Source CGTN
With the Taliban announcing the remaining key positions in Afghanistan's governmental structure on Tuesday, the month-long political void in the country appears to have started to get filled.

However, the U.S. is still struggling in the aftermath of its withdrawal as lawmakers ask tough questions on the decision to pull out troops from the country as well as the heavy losses that ensued the war. President Joe Biden and U.S. Secretary of State Antony Blinken seem to be having a tough time answering these questions.

Starting October 2001, the Afghan war, the longest one in American history, lasted four U.S. presidencies, cost the lives of 2,500 soldiers and 71,000 civilians, and had an estimated price tag of more than $2 trillion. With such a huge cost, many can't help but ask: what exactly did the U.S. achieve?
Failure to export 'democracy'

The original stated purpose of the Afghan war was to counter terrorism, but with the collapse of the Afghan Taliban and the deaths of the majority of senior al-Qaeda members, including its head Osama Bin Laden, the U.S. moved to export the American style democracy to remake the country under the permanent occupation of the U.S.

However, the attempt was a failure from political, economic and counter-terrorism perspectives.

Politically, the U.S. established a democratic election system in the country in the name of political and institutional reconstruction. The attempt, according to Lou Chunhao, deputy director of the Institute of South Asian Studies at the China Institutes of Contemporary International Relations, brought in "identity politics," which in return consolidated what he called the "fragmented" politics pattern in the country.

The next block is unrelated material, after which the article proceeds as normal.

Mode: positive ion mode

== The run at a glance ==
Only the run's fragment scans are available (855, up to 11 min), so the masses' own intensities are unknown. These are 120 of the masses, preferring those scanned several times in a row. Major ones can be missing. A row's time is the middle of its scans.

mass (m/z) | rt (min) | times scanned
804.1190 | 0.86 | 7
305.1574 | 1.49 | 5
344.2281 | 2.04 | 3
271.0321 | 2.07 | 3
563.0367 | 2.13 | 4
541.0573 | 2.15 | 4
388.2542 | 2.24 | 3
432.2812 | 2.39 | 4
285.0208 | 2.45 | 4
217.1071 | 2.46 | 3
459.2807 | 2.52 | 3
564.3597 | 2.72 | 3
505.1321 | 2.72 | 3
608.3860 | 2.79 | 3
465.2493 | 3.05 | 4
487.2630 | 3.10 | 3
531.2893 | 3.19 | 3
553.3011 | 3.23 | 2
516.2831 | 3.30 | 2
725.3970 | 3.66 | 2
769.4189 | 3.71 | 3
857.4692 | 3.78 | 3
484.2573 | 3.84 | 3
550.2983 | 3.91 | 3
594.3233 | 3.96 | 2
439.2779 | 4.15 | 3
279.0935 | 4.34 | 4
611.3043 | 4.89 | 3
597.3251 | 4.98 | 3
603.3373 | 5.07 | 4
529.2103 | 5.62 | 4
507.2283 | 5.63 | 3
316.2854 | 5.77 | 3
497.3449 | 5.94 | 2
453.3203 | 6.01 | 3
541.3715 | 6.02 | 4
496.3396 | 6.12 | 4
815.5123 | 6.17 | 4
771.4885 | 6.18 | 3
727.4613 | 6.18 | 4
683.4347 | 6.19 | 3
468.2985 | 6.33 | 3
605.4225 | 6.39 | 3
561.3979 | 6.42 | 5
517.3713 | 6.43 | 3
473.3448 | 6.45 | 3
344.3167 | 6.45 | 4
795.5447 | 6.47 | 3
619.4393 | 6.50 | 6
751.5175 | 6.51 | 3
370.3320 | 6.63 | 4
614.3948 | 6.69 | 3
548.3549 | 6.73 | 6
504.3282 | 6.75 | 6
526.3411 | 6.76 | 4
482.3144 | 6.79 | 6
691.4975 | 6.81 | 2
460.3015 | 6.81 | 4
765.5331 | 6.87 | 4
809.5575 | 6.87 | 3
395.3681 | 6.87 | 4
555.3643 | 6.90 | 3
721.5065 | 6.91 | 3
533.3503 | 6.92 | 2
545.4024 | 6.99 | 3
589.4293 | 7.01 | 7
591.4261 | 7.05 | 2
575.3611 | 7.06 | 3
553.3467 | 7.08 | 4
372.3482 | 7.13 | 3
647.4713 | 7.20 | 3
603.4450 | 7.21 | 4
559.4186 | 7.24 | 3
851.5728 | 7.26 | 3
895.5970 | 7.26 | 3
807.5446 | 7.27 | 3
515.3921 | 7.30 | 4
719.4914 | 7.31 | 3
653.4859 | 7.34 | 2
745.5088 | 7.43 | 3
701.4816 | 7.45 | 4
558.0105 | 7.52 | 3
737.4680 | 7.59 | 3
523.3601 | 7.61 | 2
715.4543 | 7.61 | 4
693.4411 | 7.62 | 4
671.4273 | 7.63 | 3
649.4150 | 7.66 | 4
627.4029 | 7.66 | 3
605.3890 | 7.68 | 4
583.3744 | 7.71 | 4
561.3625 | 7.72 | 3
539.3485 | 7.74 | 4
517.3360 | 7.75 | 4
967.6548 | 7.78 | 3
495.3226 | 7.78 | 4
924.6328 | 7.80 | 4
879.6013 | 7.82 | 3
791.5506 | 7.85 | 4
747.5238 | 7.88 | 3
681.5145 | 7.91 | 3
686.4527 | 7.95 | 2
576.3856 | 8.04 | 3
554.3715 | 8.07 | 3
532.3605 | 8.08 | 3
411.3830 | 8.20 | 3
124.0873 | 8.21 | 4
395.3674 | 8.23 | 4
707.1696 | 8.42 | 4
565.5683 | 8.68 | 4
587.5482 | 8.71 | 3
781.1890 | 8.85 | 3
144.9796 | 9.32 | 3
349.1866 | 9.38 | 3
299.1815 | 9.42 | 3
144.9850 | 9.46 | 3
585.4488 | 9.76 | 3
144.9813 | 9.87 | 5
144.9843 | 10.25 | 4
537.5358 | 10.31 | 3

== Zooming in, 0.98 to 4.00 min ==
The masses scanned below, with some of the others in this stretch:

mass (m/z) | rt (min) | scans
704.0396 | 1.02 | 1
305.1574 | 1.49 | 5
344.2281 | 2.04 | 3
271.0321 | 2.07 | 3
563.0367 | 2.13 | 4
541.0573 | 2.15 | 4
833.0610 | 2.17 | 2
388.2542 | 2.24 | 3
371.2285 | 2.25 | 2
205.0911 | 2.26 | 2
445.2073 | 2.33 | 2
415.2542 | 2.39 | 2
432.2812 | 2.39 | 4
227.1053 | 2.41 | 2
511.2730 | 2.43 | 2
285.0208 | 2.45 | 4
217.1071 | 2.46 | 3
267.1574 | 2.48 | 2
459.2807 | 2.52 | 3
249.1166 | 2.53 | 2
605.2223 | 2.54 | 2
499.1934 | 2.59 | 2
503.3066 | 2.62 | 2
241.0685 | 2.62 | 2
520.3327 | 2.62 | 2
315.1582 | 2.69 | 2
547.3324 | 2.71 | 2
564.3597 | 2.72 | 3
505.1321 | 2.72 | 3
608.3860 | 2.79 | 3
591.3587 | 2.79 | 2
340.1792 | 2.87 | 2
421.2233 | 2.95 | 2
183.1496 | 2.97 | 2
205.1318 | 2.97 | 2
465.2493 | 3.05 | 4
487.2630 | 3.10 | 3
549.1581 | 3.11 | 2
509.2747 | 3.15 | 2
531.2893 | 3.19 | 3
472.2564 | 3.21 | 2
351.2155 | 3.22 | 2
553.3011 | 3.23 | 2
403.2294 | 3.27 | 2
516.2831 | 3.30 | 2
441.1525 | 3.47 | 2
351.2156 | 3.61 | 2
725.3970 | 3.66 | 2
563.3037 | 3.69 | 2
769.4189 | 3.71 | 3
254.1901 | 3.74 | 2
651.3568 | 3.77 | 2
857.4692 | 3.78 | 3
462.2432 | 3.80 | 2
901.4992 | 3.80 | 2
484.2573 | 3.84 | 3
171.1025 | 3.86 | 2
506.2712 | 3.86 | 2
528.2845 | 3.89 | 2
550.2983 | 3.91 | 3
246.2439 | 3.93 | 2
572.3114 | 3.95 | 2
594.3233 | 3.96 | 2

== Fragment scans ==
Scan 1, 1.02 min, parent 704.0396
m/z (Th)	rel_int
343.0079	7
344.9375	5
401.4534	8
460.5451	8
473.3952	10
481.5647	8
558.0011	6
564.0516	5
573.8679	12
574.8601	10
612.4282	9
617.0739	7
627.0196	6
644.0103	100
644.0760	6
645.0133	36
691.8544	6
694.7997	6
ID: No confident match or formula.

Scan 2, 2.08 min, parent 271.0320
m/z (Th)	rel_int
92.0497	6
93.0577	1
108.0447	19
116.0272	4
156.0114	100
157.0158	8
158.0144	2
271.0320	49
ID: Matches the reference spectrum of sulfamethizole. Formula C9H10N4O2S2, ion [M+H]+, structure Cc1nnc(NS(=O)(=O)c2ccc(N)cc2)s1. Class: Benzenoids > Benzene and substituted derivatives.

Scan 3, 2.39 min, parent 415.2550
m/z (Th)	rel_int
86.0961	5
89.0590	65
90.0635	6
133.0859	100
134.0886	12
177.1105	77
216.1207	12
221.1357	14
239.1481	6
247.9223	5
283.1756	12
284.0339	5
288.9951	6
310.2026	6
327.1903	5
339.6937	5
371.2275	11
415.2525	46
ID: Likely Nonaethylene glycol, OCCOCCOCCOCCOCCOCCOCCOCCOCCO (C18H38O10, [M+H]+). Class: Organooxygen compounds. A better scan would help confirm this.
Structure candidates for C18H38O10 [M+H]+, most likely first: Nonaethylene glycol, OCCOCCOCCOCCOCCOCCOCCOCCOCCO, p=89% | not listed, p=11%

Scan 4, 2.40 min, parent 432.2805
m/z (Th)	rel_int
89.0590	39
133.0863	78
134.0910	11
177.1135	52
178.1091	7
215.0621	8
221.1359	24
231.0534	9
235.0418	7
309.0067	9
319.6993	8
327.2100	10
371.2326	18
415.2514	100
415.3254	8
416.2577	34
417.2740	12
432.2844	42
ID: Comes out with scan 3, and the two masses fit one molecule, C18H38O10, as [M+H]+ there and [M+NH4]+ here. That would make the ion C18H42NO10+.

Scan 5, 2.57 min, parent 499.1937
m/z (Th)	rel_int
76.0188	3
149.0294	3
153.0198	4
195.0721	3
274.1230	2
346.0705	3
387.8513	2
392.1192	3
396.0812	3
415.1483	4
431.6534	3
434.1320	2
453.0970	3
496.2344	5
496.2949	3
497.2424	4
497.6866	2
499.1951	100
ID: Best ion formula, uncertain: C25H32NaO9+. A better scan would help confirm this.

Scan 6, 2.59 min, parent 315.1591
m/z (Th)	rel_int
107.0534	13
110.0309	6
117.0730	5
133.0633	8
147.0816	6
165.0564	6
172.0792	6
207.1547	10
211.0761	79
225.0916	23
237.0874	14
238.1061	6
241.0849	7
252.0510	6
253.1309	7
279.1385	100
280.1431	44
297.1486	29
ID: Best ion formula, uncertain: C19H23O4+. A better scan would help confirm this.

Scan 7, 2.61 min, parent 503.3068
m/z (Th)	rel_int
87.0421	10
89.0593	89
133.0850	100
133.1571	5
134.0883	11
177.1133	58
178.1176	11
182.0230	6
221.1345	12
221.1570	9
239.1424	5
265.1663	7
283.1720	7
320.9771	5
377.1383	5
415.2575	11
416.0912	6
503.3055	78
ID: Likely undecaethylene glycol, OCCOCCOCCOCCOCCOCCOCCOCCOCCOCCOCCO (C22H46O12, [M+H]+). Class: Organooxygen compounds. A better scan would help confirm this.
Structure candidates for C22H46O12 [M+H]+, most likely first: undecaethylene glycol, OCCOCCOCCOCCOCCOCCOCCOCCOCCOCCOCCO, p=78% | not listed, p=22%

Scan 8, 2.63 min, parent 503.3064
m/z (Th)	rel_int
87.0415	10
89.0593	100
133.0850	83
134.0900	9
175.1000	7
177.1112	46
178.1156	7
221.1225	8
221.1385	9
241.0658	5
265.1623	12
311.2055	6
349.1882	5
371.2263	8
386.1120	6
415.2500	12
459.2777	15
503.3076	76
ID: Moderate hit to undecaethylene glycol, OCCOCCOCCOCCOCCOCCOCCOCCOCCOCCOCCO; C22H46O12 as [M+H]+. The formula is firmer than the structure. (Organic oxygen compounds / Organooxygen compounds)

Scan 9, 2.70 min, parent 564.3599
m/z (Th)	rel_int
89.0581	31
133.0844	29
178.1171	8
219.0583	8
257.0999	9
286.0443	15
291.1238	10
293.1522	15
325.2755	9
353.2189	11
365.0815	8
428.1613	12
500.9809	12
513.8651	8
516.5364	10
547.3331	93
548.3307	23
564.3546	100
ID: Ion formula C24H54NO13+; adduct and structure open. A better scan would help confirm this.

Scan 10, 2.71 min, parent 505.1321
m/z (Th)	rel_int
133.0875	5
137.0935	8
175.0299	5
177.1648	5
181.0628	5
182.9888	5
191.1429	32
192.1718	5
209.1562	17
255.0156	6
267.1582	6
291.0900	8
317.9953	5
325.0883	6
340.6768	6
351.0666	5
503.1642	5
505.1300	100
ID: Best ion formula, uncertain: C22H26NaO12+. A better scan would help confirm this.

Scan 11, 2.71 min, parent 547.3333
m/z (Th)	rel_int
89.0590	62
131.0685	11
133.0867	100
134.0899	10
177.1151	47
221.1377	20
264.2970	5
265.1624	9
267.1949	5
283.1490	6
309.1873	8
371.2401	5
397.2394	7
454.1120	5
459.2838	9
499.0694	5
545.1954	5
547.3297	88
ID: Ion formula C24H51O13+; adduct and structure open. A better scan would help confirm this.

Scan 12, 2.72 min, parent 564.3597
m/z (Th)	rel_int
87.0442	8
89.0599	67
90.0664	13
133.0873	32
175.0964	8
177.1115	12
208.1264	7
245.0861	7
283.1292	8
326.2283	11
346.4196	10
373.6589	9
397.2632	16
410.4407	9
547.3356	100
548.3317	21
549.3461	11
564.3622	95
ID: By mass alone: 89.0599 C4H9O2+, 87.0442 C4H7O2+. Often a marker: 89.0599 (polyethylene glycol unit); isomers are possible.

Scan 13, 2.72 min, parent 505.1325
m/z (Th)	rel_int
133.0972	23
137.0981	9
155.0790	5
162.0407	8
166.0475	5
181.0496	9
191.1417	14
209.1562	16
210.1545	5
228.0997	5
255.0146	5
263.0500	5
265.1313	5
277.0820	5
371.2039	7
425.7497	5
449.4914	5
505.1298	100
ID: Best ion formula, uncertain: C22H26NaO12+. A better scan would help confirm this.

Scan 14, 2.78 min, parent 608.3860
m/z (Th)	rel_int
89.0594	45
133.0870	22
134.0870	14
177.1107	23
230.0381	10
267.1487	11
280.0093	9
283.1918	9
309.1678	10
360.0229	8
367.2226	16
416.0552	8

In terms of national governance, Afghanistan ranked 177 out of 180 on the 2020 Corruption Perception Index, suggesting the country is faced with a concerning and widespread problem of corruption.

Electoral politics has become the means for parties to exchange interests and seek compromise, Lou pointed out.
Economically, the U.S., together with the whole international community, spent a huge sum of money trying to invigorate the country's economy, but what they eventually constructed is an economy "shaped by fragility and aid dependence."

Data from the World Bank revealed that by 2020, aid accounted for 42.9 percent of its GDP. Meanwhile, private sector merely contributed 3 percent of the total GDP due to constraints such as insecurity, political instability, weak institutions, inadequate infrastructure, widespread corruption and a difficult business environment.

The U.S. even failed in its counter-terrorism pursuits. The August 26 explosion at Kabul International Airport in the dying days of the U.S. withdrawal smashed the illusion that terrorism had faded away.

Launched by the terrorist group Islamic State in Khorasan Province (ISIS-K), the attack killed at least 175 people, including 13 U.S. service personnel. It is believed to be the most U.S. troops killed in Afghanistan in a single incident since 2011.

Analysts believe that today, over 20 terrorist groups still remain active in Afghanistan.